post #10 of 24
Thread Starter 
I wish you could have kept the secretary, as I know just how things like that can have special meaning.

There was a small plaster cast of a monkey that sat on my granma's big old grandfather clock. It was about 3 inches tall, crudely painted, and he had on a little hat like an organ grinders monkey would have, and was holding a barrel of some kind. I used to stick my finger in the barrel and feel it's softness.

When my grandma died, I got that from her. It's a simple thing. But means so much.

My condolences, and keep the memories dear. They become priceless.
post #11 of 24
For those who don't yet know: (A) Bonni was an English major. (B) She has written stories before this one, which are at least as good. (C) This girl can WRITE!
post #12 of 24
Thread Starter 
Aw, gee golly whiz, you've blown my cover, oboe. Now I'm expected to use decent grammar and punctuation.

Only when necessary, as I like to slag off when it doesn't count.

Does this count? NAH!
post #13 of 24
You go, Bonni. Write on/Ride on.
post #14 of 24
Thread Starter 

Someone said you told them that when there is weather on the mountain, you just say, "well, that's what's on the menu for today."

I find that phrase is good for a lot of situations, not just weather!

I think I've said that over 2 dozen times since last week.

I just love it!!!!!
post #15 of 24
"It's what they're serving."

My husband said that to me years ago when I complained about a gray day of spring skiing. I too thought it was profound. It shut me up and got me skiing.
post #16 of 24
Nolo, Weems had been talking to us about how important it was to accept the varying conditions, and not expect your skiing to be the same. I told him that story about your husband. It kind of became our theme.
post #17 of 24
Bonni, very enjoyable reading, thanks a lot!

I also like another sentence from Nolo "Cowboy up!"
post #18 of 24
All fundamentals of the Way of the Cowboy. A romantic myth, of course, but one that works wonderfully for teaching skiing at a resort in Montana!
post #19 of 24
time for another "gift" bonni.
post #20 of 24
Ryel, thanks for the bump. How did I miss this in 03 ??? and yeah, it has me all freakin misty eyed.

I still have one of those rag quilts, thread bare in the center on one side .... and I still use it. Knowing it was made by her during the depression makes it a lot warmer.
post #21 of 24
Thread Starter 
Ryel, thanks for the bump, although I'm with Yuki and 'all freakin misty eyed'.

You're right, there's another 'gift' wanting out. I started it in the shower (I hope I can remember from shower to laptop......old age sucks!), and with help from the muse, I'll print it here soon.

You guys Rock.:
post #22 of 24
Bonni : This is an incredibly beautiful story which tugs at all of our heartstrings and still rings true . I too like others have similar memories and experiences

And now in our roles as grandparants "The Queen of the Hop " and I try our Best to recreate similar experiences for our grandchildren. Making memories is the finest thing you can do for another .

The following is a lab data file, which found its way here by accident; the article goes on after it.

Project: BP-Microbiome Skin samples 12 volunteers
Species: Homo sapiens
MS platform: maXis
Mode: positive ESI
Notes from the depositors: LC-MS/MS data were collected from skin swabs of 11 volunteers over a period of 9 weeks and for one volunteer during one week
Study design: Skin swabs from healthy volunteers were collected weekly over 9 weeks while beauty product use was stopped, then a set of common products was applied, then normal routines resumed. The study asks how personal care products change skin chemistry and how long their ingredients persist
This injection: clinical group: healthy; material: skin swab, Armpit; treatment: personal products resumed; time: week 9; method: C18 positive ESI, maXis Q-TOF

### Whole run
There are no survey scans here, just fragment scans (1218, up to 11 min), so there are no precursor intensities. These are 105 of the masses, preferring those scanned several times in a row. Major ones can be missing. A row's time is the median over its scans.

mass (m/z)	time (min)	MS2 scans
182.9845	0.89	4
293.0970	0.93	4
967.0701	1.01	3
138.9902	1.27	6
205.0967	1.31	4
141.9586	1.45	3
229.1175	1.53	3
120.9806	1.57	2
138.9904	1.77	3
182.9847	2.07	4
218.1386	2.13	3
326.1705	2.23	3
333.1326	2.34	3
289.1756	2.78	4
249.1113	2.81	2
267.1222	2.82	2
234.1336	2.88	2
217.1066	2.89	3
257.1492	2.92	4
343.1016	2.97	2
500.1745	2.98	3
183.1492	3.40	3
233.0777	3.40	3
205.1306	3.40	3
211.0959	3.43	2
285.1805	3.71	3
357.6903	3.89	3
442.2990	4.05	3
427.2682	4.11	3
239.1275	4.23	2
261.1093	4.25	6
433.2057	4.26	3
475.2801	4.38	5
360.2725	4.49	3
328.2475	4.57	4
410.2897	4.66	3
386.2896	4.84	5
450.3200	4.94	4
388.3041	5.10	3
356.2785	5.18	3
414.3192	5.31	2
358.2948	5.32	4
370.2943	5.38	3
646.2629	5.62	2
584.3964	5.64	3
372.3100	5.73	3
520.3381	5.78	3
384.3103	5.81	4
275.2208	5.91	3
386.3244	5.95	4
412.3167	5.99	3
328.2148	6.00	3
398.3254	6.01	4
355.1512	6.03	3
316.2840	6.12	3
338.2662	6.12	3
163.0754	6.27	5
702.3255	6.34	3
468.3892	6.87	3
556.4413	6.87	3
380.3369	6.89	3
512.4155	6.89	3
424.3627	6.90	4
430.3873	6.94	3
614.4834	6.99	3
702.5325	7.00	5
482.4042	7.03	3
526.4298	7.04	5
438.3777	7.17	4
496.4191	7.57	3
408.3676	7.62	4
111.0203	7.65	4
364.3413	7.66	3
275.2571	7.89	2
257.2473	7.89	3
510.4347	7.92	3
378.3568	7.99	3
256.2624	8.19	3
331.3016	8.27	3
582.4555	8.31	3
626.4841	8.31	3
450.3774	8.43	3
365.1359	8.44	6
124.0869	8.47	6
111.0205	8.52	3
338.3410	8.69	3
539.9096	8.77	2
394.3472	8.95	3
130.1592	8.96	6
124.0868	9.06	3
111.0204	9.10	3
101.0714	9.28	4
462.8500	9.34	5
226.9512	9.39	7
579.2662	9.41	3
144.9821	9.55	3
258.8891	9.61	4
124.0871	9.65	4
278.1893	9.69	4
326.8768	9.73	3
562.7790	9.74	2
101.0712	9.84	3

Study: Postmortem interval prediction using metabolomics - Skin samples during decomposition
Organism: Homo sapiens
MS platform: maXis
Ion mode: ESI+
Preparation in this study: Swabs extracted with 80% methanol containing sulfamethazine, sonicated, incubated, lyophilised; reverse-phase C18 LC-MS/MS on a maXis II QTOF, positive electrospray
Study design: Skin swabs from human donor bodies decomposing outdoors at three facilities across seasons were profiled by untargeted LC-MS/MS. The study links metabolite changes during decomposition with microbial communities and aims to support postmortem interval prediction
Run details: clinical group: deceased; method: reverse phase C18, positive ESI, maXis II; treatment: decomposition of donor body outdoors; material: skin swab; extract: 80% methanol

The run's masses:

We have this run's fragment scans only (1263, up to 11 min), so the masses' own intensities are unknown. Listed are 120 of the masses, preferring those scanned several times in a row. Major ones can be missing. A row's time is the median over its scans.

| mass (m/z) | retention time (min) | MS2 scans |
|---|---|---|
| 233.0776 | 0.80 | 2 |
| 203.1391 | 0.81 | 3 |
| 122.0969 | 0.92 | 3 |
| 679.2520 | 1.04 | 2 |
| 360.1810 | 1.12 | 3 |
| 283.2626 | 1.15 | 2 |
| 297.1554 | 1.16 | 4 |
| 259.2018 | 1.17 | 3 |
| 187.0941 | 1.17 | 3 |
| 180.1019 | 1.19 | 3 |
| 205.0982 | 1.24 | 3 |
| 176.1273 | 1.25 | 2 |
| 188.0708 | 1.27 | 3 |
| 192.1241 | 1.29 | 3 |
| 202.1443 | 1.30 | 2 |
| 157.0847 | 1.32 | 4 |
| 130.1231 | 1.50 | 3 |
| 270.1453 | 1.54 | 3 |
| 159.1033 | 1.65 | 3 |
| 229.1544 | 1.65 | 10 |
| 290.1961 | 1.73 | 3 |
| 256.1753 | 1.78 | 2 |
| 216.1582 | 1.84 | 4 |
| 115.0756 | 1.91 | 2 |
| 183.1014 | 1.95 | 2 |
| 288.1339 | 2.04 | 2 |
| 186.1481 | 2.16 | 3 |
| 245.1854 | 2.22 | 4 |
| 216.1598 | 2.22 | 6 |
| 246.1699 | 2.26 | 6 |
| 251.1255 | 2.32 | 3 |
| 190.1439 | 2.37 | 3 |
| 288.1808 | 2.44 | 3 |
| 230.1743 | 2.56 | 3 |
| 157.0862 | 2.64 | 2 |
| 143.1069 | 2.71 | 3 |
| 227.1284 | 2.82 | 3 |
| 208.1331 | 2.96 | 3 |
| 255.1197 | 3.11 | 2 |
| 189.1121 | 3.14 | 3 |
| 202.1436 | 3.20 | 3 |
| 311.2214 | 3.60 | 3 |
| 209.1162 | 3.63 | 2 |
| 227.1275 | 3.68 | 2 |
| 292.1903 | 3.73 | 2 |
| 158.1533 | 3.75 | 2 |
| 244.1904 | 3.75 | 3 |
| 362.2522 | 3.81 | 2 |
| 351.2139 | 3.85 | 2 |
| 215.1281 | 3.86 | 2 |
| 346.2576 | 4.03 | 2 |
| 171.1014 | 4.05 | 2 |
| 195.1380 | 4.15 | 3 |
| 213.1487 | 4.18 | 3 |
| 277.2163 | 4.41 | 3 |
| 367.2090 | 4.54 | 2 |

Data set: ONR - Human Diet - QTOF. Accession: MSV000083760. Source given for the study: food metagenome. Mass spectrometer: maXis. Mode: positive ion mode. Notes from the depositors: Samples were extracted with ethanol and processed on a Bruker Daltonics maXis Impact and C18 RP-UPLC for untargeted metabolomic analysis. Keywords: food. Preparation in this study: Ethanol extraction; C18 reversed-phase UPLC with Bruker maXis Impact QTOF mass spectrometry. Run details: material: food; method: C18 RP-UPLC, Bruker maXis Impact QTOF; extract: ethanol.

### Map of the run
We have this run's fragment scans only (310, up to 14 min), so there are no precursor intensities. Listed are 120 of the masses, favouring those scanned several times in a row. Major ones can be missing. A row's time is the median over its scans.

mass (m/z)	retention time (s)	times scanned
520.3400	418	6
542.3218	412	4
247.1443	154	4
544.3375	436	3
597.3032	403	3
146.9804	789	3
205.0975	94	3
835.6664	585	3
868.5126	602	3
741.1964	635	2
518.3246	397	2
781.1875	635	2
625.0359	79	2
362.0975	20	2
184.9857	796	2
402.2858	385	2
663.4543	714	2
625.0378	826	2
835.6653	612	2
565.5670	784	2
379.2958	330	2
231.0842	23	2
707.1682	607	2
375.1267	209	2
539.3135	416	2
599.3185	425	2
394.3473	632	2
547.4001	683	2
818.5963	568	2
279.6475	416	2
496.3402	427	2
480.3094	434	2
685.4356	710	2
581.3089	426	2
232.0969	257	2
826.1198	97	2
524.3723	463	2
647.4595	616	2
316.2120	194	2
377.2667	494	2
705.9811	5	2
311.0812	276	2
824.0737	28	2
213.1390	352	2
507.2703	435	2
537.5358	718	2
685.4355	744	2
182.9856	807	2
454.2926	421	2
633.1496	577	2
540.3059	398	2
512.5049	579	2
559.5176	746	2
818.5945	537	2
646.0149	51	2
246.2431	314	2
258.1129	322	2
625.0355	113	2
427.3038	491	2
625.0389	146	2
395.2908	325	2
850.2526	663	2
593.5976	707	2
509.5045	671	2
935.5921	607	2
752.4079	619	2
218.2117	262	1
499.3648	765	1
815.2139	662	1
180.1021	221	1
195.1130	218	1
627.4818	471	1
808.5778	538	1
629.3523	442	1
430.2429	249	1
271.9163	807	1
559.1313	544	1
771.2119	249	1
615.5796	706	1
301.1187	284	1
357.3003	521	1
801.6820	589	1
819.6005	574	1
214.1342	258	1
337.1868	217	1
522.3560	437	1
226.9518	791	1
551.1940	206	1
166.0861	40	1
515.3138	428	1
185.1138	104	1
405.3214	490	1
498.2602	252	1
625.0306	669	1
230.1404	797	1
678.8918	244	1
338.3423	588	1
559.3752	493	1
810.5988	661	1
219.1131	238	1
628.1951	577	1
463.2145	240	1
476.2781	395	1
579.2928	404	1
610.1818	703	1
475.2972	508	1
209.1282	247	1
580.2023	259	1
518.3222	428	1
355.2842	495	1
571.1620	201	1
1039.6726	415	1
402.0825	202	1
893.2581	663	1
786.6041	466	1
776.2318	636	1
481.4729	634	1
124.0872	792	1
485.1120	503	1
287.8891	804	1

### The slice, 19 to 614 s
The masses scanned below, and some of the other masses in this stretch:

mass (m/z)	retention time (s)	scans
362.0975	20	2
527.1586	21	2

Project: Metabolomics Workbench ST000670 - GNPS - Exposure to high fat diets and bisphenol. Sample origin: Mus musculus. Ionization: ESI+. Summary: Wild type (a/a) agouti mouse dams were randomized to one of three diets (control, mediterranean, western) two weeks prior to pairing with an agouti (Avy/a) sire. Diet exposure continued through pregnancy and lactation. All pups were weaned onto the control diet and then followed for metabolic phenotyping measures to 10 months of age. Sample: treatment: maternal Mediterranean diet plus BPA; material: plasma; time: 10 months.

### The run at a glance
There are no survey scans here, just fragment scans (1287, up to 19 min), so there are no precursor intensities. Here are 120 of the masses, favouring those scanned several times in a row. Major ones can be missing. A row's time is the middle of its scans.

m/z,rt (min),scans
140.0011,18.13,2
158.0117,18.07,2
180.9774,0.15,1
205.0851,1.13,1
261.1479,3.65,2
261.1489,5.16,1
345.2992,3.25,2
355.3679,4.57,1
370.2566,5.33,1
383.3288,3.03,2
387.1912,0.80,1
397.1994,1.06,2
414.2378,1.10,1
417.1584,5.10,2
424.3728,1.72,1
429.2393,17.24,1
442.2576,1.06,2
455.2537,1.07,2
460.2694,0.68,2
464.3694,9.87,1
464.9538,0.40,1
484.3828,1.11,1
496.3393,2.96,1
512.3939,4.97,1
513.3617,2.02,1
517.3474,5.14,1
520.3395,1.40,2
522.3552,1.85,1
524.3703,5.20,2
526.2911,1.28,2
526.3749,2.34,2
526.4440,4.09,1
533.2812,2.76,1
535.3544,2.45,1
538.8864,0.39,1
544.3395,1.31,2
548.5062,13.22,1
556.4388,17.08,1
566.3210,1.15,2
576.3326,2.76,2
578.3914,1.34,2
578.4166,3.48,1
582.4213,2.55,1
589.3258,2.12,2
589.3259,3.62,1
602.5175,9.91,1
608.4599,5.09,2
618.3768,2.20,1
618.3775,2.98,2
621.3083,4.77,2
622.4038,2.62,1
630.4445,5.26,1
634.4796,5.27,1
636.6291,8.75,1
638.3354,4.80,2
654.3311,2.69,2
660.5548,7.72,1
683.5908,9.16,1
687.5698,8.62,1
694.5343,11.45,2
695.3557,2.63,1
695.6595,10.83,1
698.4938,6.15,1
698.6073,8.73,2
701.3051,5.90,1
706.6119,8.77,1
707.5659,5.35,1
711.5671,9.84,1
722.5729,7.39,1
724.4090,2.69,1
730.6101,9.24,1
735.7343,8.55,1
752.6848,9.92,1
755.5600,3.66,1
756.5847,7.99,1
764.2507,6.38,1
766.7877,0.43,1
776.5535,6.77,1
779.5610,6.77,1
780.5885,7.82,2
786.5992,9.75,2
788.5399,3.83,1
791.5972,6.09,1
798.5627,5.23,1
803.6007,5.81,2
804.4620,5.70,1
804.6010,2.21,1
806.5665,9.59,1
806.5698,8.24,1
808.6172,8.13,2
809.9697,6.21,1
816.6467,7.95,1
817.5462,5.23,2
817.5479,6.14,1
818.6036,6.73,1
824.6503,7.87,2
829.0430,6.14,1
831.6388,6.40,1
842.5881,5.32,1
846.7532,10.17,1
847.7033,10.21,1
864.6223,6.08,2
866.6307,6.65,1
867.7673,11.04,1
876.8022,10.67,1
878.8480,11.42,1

Thanks for sharing yours Bonni!!!
post #23 of 24
Wonderful story Bonni. I always enjoy a good Ott story. I ran across this advise he gave a while ago about his forumla for being comfortable in the zone:

Originally Posted by Ott Gangl View Post
Well, maybe it's time to repeat my advice to John from a year or two ago:

>>>>For myself I spent the rest of the morning not skiing so much but trying different things like 5 short radius alternating with 5 long turns, one ski vs two ski balance, playing with varying levels of countering,<<<

John, when we ski together in Seven Springs there will be no drills and all thinking will be suspended. Over fifty years ago back home in the Bavarian Alps I learned the formula, I'll give it to you now so you can 'think' about it now BECAUSE ALL THINKING WILL BE OUTLAWED THERE WHILE SKIING!

Here is the formula:

In the morning, before we start to ski we drink three shots of Jaegermeister and chase it with a beer. That is just enough to still keep your equilibrium and balance but it will suspend all THINKING.

The litmus test to see if you have it just right is that after a few turns you should feel like YODELING and NOT be aware that you are on skis, it doesn't matter if you know how to yodel or not and all skiers around you should look like angels floating down the slope.

If, after a few turns you 'think' "I don't feel like yodeling and I'm still aware of my skis and all skiers around me look like hacks" , you are 'thinking' too much and you need a reinforcing shot of Jaegermeister.

If, on the other hand you notice that you fall down after releasing at the end of every turn, three shots were too much, understandable since Jaegermeister affects people with lower body weight more than us normal heavyweights.

In that case you need to sit on the sun deck for an hour, making sure you take off your goggles or sun glasses so you won't look like an owl when you get home and it also helps to hold one of those reflective shields under your chin. In my case, I also need to take my hat off so my bald head doesn't look like I'm wearing a scull cap without a hat on.

When the skiers on the slope look like angels floating down the hill it is time to put your skis back on.

After a good and plenty lunch three shots of Jaegermeister will assure that your nap will be restful and that when you wake up you are prepared to go to happy hour (or tea dance, when in Europe) and enjoy your manhattans.

Anderl Molterer, a hotshot racer in the olden times had it right with the exception that he chased his Jaegermeisters with champagne. Easy for him since he never had to pay for it.

So now you know. Start practicing "NOT THINKING WHILE SKIING".

post #24 of 24
Where is Ott anyhow?

He is a staple here at Epic and wish he'd be more of a regular again.